As they are only illustrations, it’s difficult to know with certainty if all three have forward cants on their bowls, but there is one essential detail we ought to note: the beads between the small grooves where the top and bottom cones meet. These beads will return!

1906 Catalog Shapes

A decade later, the 1906 catalog follows up with an explosion of Irish bulldogges—the Coronation Cad, the 200, 201, 202, 203, 204 and 205. You can judge the scale by the 1 : 1 ruler overlay in each of the following illustrations:

Coronation Cad and the 200

 

The 201 Variations

 

The 202 and 203

 

The 204 and 205

 

WHY “CORONATION CAD”?

K&P’s named shapes are few and far between and have always been among my favorites if only for that very reason.  Like Patrick McGoohan’s No. 6 in the old TV show The Prisoner, I seem to prefer names over numbers.  Usually with Peterson names just a little thought will unlock the reason for the name. But “Coronation Cad” was so unusual that a few years ago I called in my “little grey cells” (which are normally in hiberation) to help out.  I came up with the etymology for “Cad” a few years ago, but as it was discretely placed in a footnote, you may not recall what I wrote.  Here’s the story, taken Michael Quinion’s Worldwidewords.org:

“The word started life as cadet, either a military trainee or a member of a younger branch of a family. That developed into caddie, now solely a golfer’s bag carrier, but in the eighteenth century it meant any lad or man who hung about in the hope of getting casual work as an errand-boy, messenger or odd-job man. Both cadet and caddie were shortened to cad. . . . In 1895, George Augustus Sala commented in London Up to Date: ‘An omnibus conductor, nowadays, would, I suppose, were the epithet of cad applied to him, resent the appellation as a scandalous insult; and, indeed, cad has come to be considered a term of contempt, now extended to any mean, vulgar fellow of whatever social rank he may be.”  The shift seems to have happened at the University of Oxford. Lads from the town who hung about colleges in the hope of casual work of the caddie type were called “cads” by the undergraduates. It became a contemptuous way [for the undergrads] to describe townsmen, and by about 1840 it had achieved its full flowering as a term for a man whose behaviour was unacceptable.”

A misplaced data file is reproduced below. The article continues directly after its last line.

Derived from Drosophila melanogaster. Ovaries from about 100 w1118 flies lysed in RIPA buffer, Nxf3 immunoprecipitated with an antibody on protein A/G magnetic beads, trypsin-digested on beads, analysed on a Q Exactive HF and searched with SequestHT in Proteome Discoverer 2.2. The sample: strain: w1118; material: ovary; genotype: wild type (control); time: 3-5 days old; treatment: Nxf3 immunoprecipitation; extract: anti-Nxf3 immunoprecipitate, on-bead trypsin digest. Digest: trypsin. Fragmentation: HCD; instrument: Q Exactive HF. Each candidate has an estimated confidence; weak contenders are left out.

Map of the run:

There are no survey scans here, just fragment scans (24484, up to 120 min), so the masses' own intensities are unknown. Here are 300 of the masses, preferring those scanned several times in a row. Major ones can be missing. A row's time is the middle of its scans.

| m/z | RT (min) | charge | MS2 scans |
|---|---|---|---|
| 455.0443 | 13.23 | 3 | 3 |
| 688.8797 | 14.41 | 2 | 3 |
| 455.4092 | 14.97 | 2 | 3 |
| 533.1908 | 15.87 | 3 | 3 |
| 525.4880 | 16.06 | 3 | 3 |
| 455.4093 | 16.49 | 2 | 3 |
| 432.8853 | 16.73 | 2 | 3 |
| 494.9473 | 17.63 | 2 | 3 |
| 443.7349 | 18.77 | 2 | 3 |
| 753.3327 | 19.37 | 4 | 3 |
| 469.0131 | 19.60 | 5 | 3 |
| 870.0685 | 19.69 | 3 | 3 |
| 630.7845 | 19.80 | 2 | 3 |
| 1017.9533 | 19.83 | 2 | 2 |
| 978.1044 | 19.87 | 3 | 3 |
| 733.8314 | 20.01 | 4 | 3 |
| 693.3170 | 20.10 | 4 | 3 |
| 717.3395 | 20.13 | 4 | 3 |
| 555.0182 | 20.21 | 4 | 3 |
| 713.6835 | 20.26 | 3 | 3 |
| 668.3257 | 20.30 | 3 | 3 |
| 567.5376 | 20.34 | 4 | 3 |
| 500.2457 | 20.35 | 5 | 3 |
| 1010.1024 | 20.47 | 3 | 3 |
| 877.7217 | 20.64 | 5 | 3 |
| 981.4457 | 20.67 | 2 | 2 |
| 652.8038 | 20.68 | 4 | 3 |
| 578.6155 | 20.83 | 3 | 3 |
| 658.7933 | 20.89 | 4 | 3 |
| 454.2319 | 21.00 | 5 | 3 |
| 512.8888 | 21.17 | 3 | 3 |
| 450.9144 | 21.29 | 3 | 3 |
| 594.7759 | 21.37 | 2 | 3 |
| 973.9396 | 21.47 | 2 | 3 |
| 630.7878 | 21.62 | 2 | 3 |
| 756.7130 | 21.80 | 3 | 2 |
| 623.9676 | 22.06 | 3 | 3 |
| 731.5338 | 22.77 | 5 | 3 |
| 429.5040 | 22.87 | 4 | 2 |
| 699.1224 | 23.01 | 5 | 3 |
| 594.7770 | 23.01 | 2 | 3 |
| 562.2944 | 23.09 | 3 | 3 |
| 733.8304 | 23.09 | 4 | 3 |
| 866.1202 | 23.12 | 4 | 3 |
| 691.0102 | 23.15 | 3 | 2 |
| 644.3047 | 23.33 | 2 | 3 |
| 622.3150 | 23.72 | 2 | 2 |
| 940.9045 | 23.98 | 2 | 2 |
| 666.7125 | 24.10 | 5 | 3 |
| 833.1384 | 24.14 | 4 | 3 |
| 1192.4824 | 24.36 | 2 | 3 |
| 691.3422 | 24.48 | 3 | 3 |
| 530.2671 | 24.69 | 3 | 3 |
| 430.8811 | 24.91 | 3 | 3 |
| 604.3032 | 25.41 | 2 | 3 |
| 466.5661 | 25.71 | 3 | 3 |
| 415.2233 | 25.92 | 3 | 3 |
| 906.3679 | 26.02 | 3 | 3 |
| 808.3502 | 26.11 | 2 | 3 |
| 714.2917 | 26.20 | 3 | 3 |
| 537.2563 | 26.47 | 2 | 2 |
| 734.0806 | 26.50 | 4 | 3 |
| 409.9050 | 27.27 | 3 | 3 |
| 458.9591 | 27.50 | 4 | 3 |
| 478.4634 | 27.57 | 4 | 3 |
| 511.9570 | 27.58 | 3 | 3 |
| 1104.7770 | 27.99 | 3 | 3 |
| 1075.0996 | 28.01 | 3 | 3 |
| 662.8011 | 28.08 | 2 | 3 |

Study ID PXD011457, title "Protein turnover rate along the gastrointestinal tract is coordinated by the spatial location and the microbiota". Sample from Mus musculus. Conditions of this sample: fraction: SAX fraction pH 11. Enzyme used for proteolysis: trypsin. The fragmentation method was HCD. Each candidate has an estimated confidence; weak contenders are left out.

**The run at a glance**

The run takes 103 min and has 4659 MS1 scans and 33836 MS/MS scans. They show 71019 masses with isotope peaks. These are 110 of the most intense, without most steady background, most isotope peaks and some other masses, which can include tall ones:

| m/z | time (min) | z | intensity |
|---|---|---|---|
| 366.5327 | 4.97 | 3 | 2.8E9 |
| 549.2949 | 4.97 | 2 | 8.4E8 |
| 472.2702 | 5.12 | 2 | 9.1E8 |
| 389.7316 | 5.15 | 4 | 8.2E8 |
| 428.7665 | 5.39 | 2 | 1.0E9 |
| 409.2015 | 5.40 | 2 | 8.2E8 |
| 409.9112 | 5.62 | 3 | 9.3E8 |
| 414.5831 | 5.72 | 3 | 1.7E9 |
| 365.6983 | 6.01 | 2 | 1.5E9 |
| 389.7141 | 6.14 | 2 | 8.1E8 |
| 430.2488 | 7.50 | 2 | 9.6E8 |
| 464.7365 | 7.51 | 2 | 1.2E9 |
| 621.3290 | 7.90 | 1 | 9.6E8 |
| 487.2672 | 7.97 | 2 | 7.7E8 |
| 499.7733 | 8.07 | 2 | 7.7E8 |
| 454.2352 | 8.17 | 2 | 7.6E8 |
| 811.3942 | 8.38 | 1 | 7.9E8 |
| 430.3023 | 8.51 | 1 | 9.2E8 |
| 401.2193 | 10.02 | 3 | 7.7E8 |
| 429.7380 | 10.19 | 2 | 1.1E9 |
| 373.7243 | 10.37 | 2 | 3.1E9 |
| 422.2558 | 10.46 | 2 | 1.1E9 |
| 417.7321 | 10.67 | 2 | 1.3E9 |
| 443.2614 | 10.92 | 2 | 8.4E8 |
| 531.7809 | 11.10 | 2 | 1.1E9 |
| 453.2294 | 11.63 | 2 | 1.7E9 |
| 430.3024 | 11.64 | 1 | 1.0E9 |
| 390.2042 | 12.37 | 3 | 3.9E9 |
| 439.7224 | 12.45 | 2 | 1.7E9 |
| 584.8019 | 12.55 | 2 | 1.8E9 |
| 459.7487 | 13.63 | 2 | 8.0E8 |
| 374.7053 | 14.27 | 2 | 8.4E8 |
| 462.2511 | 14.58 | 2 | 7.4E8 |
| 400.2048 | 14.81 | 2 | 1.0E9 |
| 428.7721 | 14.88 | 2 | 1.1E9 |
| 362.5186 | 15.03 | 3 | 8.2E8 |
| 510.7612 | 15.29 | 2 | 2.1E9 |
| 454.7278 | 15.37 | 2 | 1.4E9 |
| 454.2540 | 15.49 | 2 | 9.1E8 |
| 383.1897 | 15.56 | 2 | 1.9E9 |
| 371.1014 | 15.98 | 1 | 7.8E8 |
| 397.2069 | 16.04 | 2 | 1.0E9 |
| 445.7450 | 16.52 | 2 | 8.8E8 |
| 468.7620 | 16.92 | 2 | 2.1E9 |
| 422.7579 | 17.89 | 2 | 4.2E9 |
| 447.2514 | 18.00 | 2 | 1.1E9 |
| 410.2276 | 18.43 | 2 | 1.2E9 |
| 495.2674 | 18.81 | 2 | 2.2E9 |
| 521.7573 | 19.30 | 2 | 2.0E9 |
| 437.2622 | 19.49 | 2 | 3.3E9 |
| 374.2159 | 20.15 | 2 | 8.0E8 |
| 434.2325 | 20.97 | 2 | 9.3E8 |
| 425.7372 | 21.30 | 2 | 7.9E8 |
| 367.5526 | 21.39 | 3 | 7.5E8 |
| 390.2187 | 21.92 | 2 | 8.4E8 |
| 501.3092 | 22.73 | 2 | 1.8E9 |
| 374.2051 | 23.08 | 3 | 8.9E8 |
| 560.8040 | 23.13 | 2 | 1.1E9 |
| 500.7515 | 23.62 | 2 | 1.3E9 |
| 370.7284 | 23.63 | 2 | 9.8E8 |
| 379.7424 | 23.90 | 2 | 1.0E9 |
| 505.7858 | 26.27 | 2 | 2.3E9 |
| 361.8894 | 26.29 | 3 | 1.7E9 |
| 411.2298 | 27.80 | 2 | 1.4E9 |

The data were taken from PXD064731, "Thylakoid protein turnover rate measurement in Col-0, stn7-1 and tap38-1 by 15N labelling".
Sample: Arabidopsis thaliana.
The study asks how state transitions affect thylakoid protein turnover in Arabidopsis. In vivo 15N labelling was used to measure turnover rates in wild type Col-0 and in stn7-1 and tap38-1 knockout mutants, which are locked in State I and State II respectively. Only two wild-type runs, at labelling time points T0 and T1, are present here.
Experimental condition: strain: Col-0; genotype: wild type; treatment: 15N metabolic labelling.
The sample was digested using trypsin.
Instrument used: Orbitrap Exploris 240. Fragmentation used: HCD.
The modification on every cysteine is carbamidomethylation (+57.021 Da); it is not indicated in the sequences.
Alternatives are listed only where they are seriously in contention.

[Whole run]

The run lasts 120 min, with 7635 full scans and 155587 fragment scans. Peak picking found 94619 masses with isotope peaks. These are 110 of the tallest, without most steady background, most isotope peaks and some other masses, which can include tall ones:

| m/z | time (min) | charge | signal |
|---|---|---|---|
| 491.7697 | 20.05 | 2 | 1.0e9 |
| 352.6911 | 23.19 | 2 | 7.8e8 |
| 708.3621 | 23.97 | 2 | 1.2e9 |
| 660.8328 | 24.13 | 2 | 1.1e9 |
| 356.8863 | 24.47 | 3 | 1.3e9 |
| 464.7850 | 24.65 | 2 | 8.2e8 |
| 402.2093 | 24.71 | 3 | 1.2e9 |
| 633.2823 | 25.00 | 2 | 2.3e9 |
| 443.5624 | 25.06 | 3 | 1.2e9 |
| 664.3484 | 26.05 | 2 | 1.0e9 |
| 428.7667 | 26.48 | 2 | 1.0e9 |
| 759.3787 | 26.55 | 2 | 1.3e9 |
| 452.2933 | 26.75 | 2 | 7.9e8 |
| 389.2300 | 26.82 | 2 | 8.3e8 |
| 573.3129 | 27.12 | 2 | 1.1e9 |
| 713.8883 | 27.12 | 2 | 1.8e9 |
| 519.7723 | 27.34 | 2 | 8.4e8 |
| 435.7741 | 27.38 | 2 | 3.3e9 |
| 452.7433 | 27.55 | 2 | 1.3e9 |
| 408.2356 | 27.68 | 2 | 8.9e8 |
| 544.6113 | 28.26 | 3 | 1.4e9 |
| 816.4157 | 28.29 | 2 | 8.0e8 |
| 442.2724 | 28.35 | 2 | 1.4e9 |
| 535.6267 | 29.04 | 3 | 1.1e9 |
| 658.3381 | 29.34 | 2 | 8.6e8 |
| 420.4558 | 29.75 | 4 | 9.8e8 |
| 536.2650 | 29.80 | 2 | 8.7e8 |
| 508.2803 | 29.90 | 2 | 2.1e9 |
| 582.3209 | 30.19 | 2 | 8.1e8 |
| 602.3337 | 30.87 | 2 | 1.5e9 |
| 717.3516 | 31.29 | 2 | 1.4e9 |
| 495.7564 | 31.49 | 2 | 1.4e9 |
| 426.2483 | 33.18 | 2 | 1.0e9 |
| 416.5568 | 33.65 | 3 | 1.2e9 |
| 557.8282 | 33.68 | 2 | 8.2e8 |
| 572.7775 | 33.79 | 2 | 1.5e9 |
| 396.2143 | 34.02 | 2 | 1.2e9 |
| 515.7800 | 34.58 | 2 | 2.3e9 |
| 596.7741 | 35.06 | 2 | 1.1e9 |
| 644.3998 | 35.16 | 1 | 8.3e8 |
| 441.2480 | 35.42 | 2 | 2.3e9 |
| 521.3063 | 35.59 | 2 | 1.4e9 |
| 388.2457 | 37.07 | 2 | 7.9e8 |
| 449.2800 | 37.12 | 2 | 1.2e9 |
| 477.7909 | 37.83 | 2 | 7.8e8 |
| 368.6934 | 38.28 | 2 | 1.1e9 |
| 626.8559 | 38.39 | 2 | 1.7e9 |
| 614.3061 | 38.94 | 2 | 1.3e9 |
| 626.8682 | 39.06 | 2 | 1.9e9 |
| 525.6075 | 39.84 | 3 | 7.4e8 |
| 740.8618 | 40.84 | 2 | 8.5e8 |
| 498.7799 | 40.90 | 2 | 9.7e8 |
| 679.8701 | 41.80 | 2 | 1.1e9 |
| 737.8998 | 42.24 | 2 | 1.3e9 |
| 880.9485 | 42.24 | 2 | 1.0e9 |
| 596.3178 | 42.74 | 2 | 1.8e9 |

Tom Crean, age 25, smoking a K&P Coronation Cad
aboard the Discovery (photo taken September 30, 1902)

As I like to remind everyone from time to time, just because a shape appeared in a catalog which can be dated to a certain year doesn’t mean the shape first appeared in that year. Here we have a marvelous example: the photo above was taken on September 30, 1902. It’s our own Great Explorer Tom Crean, age 25 and looking like he stepped out of a 2024 men’s fashion magazine with his scrappy beard, windblown hair, Aran sweater and dog (notice how there’s always a dog in outdoor fashion photos these days? At least something is getting better in the world).

Of course, what I really want you to see is the K&P Coronation Cad in Crean’s mouth. If you study the photo and the catalog illlustrations long enough, I think you’ll see that the Coronation Cad offers the largest bowl of any of the 1906 bulldogs.  The photos for the K&P 1906 catalog were taken in 1905 , which means Crean’s pipe couldn’t have been made any later than about 1901, as the voyage to the Antarctic took about 10 months.

Playing off the “cad” = caddie idea, I suspect the Coronation Cad was meant as the very first Peterson “SPORTS” pipe because of its full-size bowl and short stem. It’s an amazing design by anyone’s standards and one of the greatest Petes not currently in the catalog. But why “Coronation”?